How Much Iron is Too Much?

by Dr. Stephen Sinatra
Filed Under: Heart Health, Food and Nutrition
Last Reviewed 02/06/2014

Iron is necessary throughout life for stimulating the production of hemoglobin, the red blood cell pigment that carries oxygen to our cells. However, research indicates that iron overload, how much iron is too muchor hemachromatosis, can actually increase your risk for cardiovascular problems.

Hemachromatosis is an acquired or hereditary defect of iron metabolism in which excess iron is deposited in tissues and not available for oxygen transport. It’s estimated that 10 percent of Americans carry the gene for hereditary hemochomatosis.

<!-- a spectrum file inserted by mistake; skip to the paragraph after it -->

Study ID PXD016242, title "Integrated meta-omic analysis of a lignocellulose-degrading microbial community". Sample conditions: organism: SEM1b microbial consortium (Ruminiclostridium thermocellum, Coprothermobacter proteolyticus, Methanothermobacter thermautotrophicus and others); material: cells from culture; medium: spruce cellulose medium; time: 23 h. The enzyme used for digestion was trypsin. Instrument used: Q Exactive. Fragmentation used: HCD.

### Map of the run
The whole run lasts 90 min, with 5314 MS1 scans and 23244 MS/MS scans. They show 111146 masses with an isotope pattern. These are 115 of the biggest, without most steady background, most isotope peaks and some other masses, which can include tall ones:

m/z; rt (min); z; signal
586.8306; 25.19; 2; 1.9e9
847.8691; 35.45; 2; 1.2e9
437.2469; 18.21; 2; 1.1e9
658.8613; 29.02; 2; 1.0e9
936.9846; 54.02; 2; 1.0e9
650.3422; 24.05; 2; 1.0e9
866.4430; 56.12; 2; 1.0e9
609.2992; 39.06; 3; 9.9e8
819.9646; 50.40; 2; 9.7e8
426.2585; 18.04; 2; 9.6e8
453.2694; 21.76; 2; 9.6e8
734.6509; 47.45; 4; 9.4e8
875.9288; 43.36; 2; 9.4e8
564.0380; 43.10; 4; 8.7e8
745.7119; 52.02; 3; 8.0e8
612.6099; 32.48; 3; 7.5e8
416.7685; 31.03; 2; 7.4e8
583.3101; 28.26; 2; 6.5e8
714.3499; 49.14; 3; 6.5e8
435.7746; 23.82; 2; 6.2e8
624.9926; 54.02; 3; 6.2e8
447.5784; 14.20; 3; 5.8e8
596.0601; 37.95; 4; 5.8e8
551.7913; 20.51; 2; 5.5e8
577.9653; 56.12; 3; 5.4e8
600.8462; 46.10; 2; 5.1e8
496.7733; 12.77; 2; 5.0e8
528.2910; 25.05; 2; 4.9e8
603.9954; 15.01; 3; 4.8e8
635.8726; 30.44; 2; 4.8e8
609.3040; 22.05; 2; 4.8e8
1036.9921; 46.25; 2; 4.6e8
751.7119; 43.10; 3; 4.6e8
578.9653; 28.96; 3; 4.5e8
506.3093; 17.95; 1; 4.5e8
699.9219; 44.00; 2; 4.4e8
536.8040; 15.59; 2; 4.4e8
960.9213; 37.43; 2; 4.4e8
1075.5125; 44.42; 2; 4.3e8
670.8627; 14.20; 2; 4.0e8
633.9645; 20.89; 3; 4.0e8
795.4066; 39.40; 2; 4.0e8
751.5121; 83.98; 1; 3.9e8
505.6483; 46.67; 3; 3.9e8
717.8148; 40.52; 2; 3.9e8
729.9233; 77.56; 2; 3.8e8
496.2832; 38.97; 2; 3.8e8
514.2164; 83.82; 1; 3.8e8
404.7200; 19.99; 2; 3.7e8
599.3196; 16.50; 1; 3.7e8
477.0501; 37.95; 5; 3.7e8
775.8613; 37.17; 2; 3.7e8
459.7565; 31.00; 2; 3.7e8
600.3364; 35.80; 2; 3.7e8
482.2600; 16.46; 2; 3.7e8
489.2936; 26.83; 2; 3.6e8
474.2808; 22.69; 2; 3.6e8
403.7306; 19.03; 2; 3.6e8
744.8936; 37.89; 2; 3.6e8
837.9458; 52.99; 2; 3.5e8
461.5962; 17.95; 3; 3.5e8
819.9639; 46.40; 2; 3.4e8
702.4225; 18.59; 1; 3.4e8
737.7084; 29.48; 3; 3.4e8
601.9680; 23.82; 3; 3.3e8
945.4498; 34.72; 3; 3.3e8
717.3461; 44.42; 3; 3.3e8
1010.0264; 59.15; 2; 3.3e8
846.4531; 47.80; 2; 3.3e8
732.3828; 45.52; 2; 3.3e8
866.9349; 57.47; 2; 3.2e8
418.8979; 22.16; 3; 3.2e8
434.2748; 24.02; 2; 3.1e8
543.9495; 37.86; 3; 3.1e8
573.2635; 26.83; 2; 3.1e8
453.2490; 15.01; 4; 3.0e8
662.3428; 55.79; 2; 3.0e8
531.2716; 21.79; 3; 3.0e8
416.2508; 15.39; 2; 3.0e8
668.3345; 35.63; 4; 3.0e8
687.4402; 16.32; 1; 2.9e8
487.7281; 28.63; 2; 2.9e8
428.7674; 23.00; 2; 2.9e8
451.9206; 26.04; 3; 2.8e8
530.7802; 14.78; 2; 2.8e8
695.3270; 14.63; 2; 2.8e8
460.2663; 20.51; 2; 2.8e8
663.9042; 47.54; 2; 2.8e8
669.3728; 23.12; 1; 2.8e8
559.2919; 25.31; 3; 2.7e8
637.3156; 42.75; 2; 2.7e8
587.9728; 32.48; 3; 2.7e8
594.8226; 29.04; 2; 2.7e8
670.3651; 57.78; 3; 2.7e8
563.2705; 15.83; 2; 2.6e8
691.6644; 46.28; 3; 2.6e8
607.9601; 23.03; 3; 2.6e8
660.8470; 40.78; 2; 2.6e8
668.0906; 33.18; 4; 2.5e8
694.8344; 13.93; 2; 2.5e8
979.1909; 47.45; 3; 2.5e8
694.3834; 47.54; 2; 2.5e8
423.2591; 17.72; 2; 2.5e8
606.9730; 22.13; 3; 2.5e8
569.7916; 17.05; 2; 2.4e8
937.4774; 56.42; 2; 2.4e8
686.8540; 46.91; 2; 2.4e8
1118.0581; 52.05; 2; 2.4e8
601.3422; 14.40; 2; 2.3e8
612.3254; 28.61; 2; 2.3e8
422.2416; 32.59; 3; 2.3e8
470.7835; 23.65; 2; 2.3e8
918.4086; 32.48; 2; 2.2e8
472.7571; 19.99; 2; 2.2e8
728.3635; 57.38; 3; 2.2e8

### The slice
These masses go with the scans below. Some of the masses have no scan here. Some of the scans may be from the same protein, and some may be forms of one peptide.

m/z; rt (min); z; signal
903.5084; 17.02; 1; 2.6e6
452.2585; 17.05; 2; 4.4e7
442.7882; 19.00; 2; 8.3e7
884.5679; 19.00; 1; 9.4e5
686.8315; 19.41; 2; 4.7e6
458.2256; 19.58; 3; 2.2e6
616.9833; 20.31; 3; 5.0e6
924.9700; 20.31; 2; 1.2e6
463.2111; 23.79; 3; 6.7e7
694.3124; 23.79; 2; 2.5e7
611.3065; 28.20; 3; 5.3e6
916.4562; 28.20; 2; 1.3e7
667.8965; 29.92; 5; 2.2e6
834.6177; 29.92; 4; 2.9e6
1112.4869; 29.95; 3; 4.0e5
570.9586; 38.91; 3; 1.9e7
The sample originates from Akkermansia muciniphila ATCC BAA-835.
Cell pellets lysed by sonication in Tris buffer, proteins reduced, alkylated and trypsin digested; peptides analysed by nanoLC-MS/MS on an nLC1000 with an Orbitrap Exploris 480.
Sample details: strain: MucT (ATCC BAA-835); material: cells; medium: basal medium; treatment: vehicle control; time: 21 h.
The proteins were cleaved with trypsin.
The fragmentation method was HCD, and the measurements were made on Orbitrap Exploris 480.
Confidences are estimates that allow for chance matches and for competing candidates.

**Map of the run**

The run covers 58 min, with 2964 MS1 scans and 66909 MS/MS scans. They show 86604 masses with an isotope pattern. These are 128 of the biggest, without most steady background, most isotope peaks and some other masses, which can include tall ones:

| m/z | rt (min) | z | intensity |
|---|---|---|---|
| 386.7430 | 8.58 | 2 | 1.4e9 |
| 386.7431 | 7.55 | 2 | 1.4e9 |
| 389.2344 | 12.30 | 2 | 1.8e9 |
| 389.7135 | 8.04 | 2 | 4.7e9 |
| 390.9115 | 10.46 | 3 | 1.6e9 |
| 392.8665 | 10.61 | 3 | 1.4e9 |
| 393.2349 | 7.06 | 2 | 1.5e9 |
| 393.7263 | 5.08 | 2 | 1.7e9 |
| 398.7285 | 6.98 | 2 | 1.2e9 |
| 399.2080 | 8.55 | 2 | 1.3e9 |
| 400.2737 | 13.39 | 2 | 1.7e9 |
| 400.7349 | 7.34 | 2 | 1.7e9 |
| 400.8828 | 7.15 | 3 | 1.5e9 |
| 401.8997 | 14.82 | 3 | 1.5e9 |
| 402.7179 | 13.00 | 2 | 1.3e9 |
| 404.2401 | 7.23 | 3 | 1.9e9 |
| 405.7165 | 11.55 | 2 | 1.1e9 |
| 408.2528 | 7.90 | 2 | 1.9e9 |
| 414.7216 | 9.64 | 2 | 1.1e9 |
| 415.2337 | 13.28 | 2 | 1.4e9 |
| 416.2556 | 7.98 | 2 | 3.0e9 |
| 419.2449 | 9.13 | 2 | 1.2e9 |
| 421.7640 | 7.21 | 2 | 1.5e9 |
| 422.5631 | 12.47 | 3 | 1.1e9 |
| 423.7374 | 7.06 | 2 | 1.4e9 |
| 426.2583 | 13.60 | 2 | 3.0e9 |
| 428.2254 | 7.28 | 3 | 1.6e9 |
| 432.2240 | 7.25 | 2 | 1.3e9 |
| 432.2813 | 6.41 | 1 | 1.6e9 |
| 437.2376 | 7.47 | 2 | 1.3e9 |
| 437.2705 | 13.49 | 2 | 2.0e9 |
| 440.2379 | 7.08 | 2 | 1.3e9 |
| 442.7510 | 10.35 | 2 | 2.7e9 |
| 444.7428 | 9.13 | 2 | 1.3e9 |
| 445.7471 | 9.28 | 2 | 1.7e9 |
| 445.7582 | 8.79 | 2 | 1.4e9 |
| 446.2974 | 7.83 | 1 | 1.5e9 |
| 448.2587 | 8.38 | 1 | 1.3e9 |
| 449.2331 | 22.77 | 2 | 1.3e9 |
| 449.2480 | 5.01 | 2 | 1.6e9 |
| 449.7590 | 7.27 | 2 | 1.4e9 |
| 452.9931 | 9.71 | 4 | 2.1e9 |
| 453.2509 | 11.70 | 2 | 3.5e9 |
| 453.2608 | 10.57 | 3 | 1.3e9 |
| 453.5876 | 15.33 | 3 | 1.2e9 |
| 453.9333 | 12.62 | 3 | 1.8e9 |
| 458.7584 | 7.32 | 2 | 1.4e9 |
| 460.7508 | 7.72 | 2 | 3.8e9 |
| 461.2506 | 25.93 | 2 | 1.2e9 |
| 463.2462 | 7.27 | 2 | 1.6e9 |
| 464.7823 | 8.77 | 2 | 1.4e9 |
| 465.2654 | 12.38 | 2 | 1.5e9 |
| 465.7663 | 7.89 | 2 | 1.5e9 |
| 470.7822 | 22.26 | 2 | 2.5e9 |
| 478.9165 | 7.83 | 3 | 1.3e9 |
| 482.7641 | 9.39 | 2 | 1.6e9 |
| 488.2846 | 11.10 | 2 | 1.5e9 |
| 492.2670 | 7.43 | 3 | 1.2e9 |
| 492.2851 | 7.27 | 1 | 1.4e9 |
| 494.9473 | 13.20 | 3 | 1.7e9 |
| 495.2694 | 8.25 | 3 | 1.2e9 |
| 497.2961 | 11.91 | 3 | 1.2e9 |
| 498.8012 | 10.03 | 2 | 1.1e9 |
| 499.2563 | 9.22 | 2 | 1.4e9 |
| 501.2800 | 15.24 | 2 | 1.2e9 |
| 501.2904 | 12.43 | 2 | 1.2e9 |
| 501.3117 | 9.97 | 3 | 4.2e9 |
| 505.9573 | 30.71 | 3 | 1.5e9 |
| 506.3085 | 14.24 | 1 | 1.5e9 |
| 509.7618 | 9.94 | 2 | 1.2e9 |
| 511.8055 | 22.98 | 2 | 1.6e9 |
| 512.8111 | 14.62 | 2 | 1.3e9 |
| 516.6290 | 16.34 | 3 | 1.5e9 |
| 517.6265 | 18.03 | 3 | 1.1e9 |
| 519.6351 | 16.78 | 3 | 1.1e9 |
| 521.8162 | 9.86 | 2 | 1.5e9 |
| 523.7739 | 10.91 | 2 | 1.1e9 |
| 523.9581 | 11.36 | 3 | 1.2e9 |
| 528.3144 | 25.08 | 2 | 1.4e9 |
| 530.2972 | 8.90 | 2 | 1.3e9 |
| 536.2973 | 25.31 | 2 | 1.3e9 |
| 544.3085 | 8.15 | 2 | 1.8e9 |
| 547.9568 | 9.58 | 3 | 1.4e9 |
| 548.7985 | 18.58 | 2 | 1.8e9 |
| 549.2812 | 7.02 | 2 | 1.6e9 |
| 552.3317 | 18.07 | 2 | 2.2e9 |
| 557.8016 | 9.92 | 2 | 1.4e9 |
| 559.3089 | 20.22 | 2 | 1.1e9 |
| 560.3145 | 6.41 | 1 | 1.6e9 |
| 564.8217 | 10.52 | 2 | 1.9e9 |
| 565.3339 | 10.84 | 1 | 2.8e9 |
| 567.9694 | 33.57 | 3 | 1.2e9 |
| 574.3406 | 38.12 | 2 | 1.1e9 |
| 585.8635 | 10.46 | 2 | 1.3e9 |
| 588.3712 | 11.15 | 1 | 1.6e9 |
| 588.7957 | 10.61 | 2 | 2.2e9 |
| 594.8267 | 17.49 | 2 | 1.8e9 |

Iron is stored in muscles and other tissues, and unless it is lost through menstruation or donating blood, toxic levels can accumulate in your system over the years. One study found that those with excessive levels of ferritin were more than twice as likely to have heart attacks, and that every one percent increase in ferritin translated into a four percent increase in heart attack risk.

Excessive levels of ferritin are one reason why postmenopausal women are at greater risk for heart attack than women who are still menstruating. Postmenopausal women lose the protection of regular menstrual iron reduction, and their levels of ferritin have been found to rise steadily after menopause.

To find out if your iron levels are healthy, ask your doctor to perform a special iron test called serum ferritin. 
 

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